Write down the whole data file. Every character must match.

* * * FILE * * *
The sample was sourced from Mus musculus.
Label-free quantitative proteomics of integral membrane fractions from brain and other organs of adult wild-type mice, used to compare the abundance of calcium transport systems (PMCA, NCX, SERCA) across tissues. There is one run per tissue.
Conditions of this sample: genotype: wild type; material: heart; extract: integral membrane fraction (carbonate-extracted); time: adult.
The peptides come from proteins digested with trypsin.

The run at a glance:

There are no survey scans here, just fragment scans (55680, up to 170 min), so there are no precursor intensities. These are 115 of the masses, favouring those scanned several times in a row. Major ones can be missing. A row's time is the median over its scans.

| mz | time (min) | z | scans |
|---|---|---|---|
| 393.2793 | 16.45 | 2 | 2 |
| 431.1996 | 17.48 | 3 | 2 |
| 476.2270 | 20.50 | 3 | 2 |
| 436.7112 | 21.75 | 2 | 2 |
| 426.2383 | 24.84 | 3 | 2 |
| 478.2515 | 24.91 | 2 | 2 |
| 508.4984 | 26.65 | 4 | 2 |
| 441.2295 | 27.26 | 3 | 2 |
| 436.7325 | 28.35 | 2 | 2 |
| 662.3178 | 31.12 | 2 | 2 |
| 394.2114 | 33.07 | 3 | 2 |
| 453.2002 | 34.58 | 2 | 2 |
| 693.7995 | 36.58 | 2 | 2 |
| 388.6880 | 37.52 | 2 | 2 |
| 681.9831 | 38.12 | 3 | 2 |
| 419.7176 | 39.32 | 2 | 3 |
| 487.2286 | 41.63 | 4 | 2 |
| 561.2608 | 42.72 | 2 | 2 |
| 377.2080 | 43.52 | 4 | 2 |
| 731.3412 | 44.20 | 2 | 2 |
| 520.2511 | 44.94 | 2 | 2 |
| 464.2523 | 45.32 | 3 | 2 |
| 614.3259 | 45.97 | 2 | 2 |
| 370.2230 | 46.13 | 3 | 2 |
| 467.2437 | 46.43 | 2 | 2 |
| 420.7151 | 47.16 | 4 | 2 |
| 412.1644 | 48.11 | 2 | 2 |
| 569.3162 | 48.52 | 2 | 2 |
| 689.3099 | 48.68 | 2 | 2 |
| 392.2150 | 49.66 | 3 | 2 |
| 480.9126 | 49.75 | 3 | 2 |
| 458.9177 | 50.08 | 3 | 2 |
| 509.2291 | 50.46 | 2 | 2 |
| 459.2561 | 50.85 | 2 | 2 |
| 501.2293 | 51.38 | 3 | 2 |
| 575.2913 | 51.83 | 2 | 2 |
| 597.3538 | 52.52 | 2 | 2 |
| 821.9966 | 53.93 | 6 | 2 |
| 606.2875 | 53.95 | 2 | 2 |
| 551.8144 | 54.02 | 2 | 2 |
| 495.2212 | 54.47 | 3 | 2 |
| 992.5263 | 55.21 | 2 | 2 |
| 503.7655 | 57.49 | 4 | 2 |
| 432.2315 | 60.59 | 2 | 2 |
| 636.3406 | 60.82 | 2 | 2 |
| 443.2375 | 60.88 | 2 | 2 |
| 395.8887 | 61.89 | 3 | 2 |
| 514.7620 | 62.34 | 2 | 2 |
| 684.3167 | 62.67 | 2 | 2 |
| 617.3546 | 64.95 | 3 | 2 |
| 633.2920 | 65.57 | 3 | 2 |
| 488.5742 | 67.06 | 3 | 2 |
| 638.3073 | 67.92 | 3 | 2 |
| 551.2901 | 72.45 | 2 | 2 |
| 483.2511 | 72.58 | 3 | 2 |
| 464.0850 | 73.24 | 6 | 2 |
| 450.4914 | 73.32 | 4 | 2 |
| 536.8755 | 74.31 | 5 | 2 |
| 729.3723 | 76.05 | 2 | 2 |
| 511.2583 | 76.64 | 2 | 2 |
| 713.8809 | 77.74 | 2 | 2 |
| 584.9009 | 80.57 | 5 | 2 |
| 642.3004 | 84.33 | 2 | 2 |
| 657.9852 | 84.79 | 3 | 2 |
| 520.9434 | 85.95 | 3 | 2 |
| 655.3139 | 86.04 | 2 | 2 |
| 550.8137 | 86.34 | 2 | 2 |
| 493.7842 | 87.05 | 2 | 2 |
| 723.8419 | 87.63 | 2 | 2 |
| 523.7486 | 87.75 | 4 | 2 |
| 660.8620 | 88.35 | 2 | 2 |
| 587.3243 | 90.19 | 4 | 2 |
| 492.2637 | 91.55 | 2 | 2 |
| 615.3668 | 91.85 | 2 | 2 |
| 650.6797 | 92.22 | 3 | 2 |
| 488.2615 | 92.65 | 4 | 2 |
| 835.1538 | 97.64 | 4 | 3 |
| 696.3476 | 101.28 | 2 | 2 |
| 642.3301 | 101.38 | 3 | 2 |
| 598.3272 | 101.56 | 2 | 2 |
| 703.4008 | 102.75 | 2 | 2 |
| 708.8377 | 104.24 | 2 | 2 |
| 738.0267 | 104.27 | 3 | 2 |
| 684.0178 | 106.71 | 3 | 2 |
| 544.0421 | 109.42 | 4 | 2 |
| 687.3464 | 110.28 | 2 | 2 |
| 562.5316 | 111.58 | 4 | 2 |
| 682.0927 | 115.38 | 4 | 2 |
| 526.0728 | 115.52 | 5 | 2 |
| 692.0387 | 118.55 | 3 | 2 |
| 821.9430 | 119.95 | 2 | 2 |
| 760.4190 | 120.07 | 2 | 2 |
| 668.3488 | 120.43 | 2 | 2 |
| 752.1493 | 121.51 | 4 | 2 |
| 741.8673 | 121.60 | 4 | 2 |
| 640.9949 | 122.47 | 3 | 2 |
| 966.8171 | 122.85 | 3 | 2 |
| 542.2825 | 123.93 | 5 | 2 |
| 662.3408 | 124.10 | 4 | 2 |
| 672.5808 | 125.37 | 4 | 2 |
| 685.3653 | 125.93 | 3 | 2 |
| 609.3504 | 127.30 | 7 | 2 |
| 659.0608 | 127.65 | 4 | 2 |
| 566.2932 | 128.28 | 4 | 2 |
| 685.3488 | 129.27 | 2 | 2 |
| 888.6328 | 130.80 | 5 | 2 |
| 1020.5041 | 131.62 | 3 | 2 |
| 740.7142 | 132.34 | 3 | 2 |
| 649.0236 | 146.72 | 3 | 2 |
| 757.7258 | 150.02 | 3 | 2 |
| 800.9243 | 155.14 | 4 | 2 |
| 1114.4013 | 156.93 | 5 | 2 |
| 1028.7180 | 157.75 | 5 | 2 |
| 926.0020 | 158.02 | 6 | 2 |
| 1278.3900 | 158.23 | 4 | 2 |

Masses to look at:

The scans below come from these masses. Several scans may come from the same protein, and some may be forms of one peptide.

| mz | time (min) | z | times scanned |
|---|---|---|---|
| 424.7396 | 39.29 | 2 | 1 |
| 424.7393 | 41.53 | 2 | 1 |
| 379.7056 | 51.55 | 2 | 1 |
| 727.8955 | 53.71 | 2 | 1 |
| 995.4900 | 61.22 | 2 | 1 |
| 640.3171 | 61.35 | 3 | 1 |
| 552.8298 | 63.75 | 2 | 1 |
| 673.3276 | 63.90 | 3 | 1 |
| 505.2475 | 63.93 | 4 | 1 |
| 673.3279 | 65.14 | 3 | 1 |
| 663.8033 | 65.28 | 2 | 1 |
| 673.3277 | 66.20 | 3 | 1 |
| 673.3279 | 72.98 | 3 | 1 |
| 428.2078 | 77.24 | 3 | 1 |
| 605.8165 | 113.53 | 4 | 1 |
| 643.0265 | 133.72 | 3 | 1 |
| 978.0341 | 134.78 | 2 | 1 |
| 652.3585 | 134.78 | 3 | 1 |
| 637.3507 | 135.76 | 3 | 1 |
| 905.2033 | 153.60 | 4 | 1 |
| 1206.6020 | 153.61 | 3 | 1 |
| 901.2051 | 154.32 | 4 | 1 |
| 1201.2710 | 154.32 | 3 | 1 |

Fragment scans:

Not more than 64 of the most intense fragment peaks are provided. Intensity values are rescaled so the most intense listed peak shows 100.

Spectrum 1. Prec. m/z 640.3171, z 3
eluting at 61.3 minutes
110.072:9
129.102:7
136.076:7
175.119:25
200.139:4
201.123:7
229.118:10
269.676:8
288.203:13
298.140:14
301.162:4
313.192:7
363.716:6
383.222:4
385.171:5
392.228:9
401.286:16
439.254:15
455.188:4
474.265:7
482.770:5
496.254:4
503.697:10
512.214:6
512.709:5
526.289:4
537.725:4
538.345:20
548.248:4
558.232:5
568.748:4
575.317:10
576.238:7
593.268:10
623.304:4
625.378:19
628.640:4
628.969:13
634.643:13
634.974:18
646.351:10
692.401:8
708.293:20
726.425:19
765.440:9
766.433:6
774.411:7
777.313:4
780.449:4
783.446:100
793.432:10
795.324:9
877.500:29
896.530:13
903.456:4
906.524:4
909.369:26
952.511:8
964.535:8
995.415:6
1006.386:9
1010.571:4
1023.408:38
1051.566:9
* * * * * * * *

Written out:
The sample was sourced from Mus musculus.
Label-free quantitative proteomics of integral membrane fractions from brain and other organs of adult wild-type mice, used to compare the abundance of calcium transport systems (PMCA, NCX, SERCA) across tissues. There is one run per tissue.
Conditions of this sample: genotype: wild type; material: heart; extract: integral membrane fraction (carbonate-extracted); time: adult.
The peptides come from proteins digested with trypsin.

The run at a glance:

There are no survey scans here, just fragment scans (55680, up to 170 min), so there are no precursor intensities. These are 115 of the masses, favouring those scanned several times in a row. Major ones can be missing. A row's time is the median over its scans.

| mz | time (min) | z | scans |
|---|---|---|---|
| 393.2793 | 16.45 | 2 | 2 |
| 431.1996 | 17.48 | 3 | 2 |
| 476.2270 | 20.50 | 3 | 2 |
| 436.7112 | 21.75 | 2 | 2 |
| 426.2383 | 24.84 | 3 | 2 |
| 478.2515 | 24.91 | 2 | 2 |
| 508.4984 | 26.65 | 4 | 2 |
| 441.2295 | 27.26 | 3 | 2 |
| 436.7325 | 28.35 | 2 | 2 |
| 662.3178 | 31.12 | 2 | 2 |
| 394.2114 | 33.07 | 3 | 2 |
| 453.2002 | 34.58 | 2 | 2 |
| 693.7995 | 36.58 | 2 | 2 |
| 388.6880 | 37.52 | 2 | 2 |
| 681.9831 | 38.12 | 3 | 2 |
| 419.7176 | 39.32 | 2 | 3 |
| 487.2286 | 41.63 | 4 | 2 |
| 561.2608 | 42.72 | 2 | 2 |
| 377.2080 | 43.52 | 4 | 2 |
| 731.3412 | 44.20 | 2 | 2 |
| 520.2511 | 44.94 | 2 | 2 |
| 464.2523 | 45.32 | 3 | 2 |
| 614.3259 | 45.97 | 2 | 2 |
| 370.2230 | 46.13 | 3 | 2 |
| 467.2437 | 46.43 | 2 | 2 |
| 420.7151 | 47.16 | 4 | 2 |
| 412.1644 | 48.11 | 2 | 2 |
| 569.3162 | 48.52 | 2 | 2 |
| 689.3099 | 48.68 | 2 | 2 |
| 392.2150 | 49.66 | 3 | 2 |
| 480.9126 | 49.75 | 3 | 2 |
| 458.9177 | 50.08 | 3 | 2 |
| 509.2291 | 50.46 | 2 | 2 |
| 459.2561 | 50.85 | 2 | 2 |
| 501.2293 | 51.38 | 3 | 2 |
| 575.2913 | 51.83 | 2 | 2 |
| 597.3538 | 52.52 | 2 | 2 |
| 821.9966 | 53.93 | 6 | 2 |
| 606.2875 | 53.95 | 2 | 2 |
| 551.8144 | 54.02 | 2 | 2 |
| 495.2212 | 54.47 | 3 | 2 |
| 992.5263 | 55.21 | 2 | 2 |
| 503.7655 | 57.49 | 4 | 2 |
| 432.2315 | 60.59 | 2 | 2 |
| 636.3406 | 60.82 | 2 | 2 |
| 443.2375 | 60.88 | 2 | 2 |
| 395.8887 | 61.89 | 3 | 2 |
| 514.7620 | 62.34 | 2 | 2 |
| 684.3167 | 62.67 | 2 | 2 |
| 617.3546 | 64.95 | 3 | 2 |
| 633.2920 | 65.57 | 3 | 2 |
| 488.5742 | 67.06 | 3 | 2 |
| 638.3073 | 67.92 | 3 | 2 |
| 551.2901 | 72.45 | 2 | 2 |
| 483.2511 | 72.58 | 3 | 2 |
| 464.0850 | 73.24 | 6 | 2 |
| 450.4914 | 73.32 | 4 | 2 |
| 536.8755 | 74.31 | 5 | 2 |
| 729.3723 | 76.05 | 2 | 2 |
| 511.2583 | 76.64 | 2 | 2 |
| 713.8809 | 77.74 | 2 | 2 |
| 584.9009 | 80.57 | 5 | 2 |
| 642.3004 | 84.33 | 2 | 2 |
| 657.9852 | 84.79 | 3 | 2 |
| 520.9434 | 85.95 | 3 | 2 |
| 655.3139 | 86.04 | 2 | 2 |
| 550.8137 | 86.34 | 2 | 2 |
| 493.7842 | 87.05 | 2 | 2 |
| 723.8419 | 87.63 | 2 | 2 |
| 523.7486 | 87.75 | 4 | 2 |
| 660.8620 | 88.35 | 2 | 2 |
| 587.3243 | 90.19 | 4 | 2 |
| 492.2637 | 91.55 | 2 | 2 |
| 615.3668 | 91.85 | 2 | 2 |
| 650.6797 | 92.22 | 3 | 2 |
| 488.2615 | 92.65 | 4 | 2 |
| 835.1538 | 97.64 | 4 | 3 |
| 696.3476 | 101.28 | 2 | 2 |
| 642.3301 | 101.38 | 3 | 2 |
| 598.3272 | 101.56 | 2 | 2 |
| 703.4008 | 102.75 | 2 | 2 |
| 708.8377 | 104.24 | 2 | 2 |
| 738.0267 | 104.27 | 3 | 2 |
| 684.0178 | 106.71 | 3 | 2 |
| 544.0421 | 109.42 | 4 | 2 |
| 687.3464 | 110.28 | 2 | 2 |
| 562.5316 | 111.58 | 4 | 2 |
| 682.0927 | 115.38 | 4 | 2 |
| 526.0728 | 115.52 | 5 | 2 |
| 692.0387 | 118.55 | 3 | 2 |
| 821.9430 | 119.95 | 2 | 2 |
| 760.4190 | 120.07 | 2 | 2 |
| 668.3488 | 120.43 | 2 | 2 |
| 752.1493 | 121.51 | 4 | 2 |
| 741.8673 | 121.60 | 4 | 2 |
| 640.9949 | 122.47 | 3 | 2 |
| 966.8171 | 122.85 | 3 | 2 |
| 542.2825 | 123.93 | 5 | 2 |
| 662.3408 | 124.10 | 4 | 2 |
| 672.5808 | 125.37 | 4 | 2 |
| 685.3653 | 125.93 | 3 | 2 |
| 609.3504 | 127.30 | 7 | 2 |
| 659.0608 | 127.65 | 4 | 2 |
| 566.2932 | 128.28 | 4 | 2 |
| 685.3488 | 129.27 | 2 | 2 |
| 888.6328 | 130.80 | 5 | 2 |
| 1020.5041 | 131.62 | 3 | 2 |
| 740.7142 | 132.34 | 3 | 2 |
| 649.0236 | 146.72 | 3 | 2 |
| 757.7258 | 150.02 | 3 | 2 |
| 800.9243 | 155.14 | 4 | 2 |
| 1114.4013 | 156.93 | 5 | 2 |
| 1028.7180 | 157.75 | 5 | 2 |
| 926.0020 | 158.02 | 6 | 2 |
| 1278.3900 | 158.23 | 4 | 2 |

Masses to look at:

The scans below come from these masses. Several scans may come from the same protein, and some may be forms of one peptide.

| mz | time (min) | z | times scanned |
|---|---|---|---|
| 424.7396 | 39.29 | 2 | 1 |
| 424.7393 | 41.53 | 2 | 1 |
| 379.7056 | 51.55 | 2 | 1 |
| 727.8955 | 53.71 | 2 | 1 |
| 995.4900 | 61.22 | 2 | 1 |
| 640.3171 | 61.35 | 3 | 1 |
| 552.8298 | 63.75 | 2 | 1 |
| 673.3276 | 63.90 | 3 | 1 |
| 505.2475 | 63.93 | 4 | 1 |
| 673.3279 | 65.14 | 3 | 1 |
| 663.8033 | 65.28 | 2 | 1 |
| 673.3277 | 66.20 | 3 | 1 |
| 673.3279 | 72.98 | 3 | 1 |
| 428.2078 | 77.24 | 3 | 1 |
| 605.8165 | 113.53 | 4 | 1 |
| 643.0265 | 133.72 | 3 | 1 |
| 978.0341 | 134.78 | 2 | 1 |
| 652.3585 | 134.78 | 3 | 1 |
| 637.3507 | 135.76 | 3 | 1 |
| 905.2033 | 153.60 | 4 | 1 |
| 1206.6020 | 153.61 | 3 | 1 |
| 901.2051 | 154.32 | 4 | 1 |
| 1201.2710 | 154.32 | 3 | 1 |

Fragment scans:

Not more than 64 of the most intense fragment peaks are provided. Intensity values are rescaled so the most intense listed peak shows 100.

Spectrum 1. Prec. m/z 640.3171, z 3
eluting at 61.3 minutes
110.072:9
129.102:7
136.076:7
175.119:25
200.139:4
201.123:7
229.118:10
269.676:8
288.203:13
298.140:14
301.162:4
313.192:7
363.716:6
383.222:4
385.171:5
392.228:9
401.286:16
439.254:15
455.188:4
474.265:7
482.770:5
496.254:4
503.697:10
512.214:6
512.709:5
526.289:4
537.725:4
538.345:20
548.248:4
558.232:5
568.748:4
575.317:10
576.238:7
593.268:10
623.304:4
625.378:19
628.640:4
628.969:13
634.643:13
634.974:18
646.351:10
692.401:8
708.293:20
726.425:19
765.440:9
766.433:6
774.411:7
777.313:4
780.449:4
783.446:100
793.432:10
795.324:9
877.500:29
896.530:13
903.456:4
906.524:4
909.369:26
952.511:8
964.535:8
995.415:6
1006.386:9
1010.571:4
1023.408:38
1051.566:9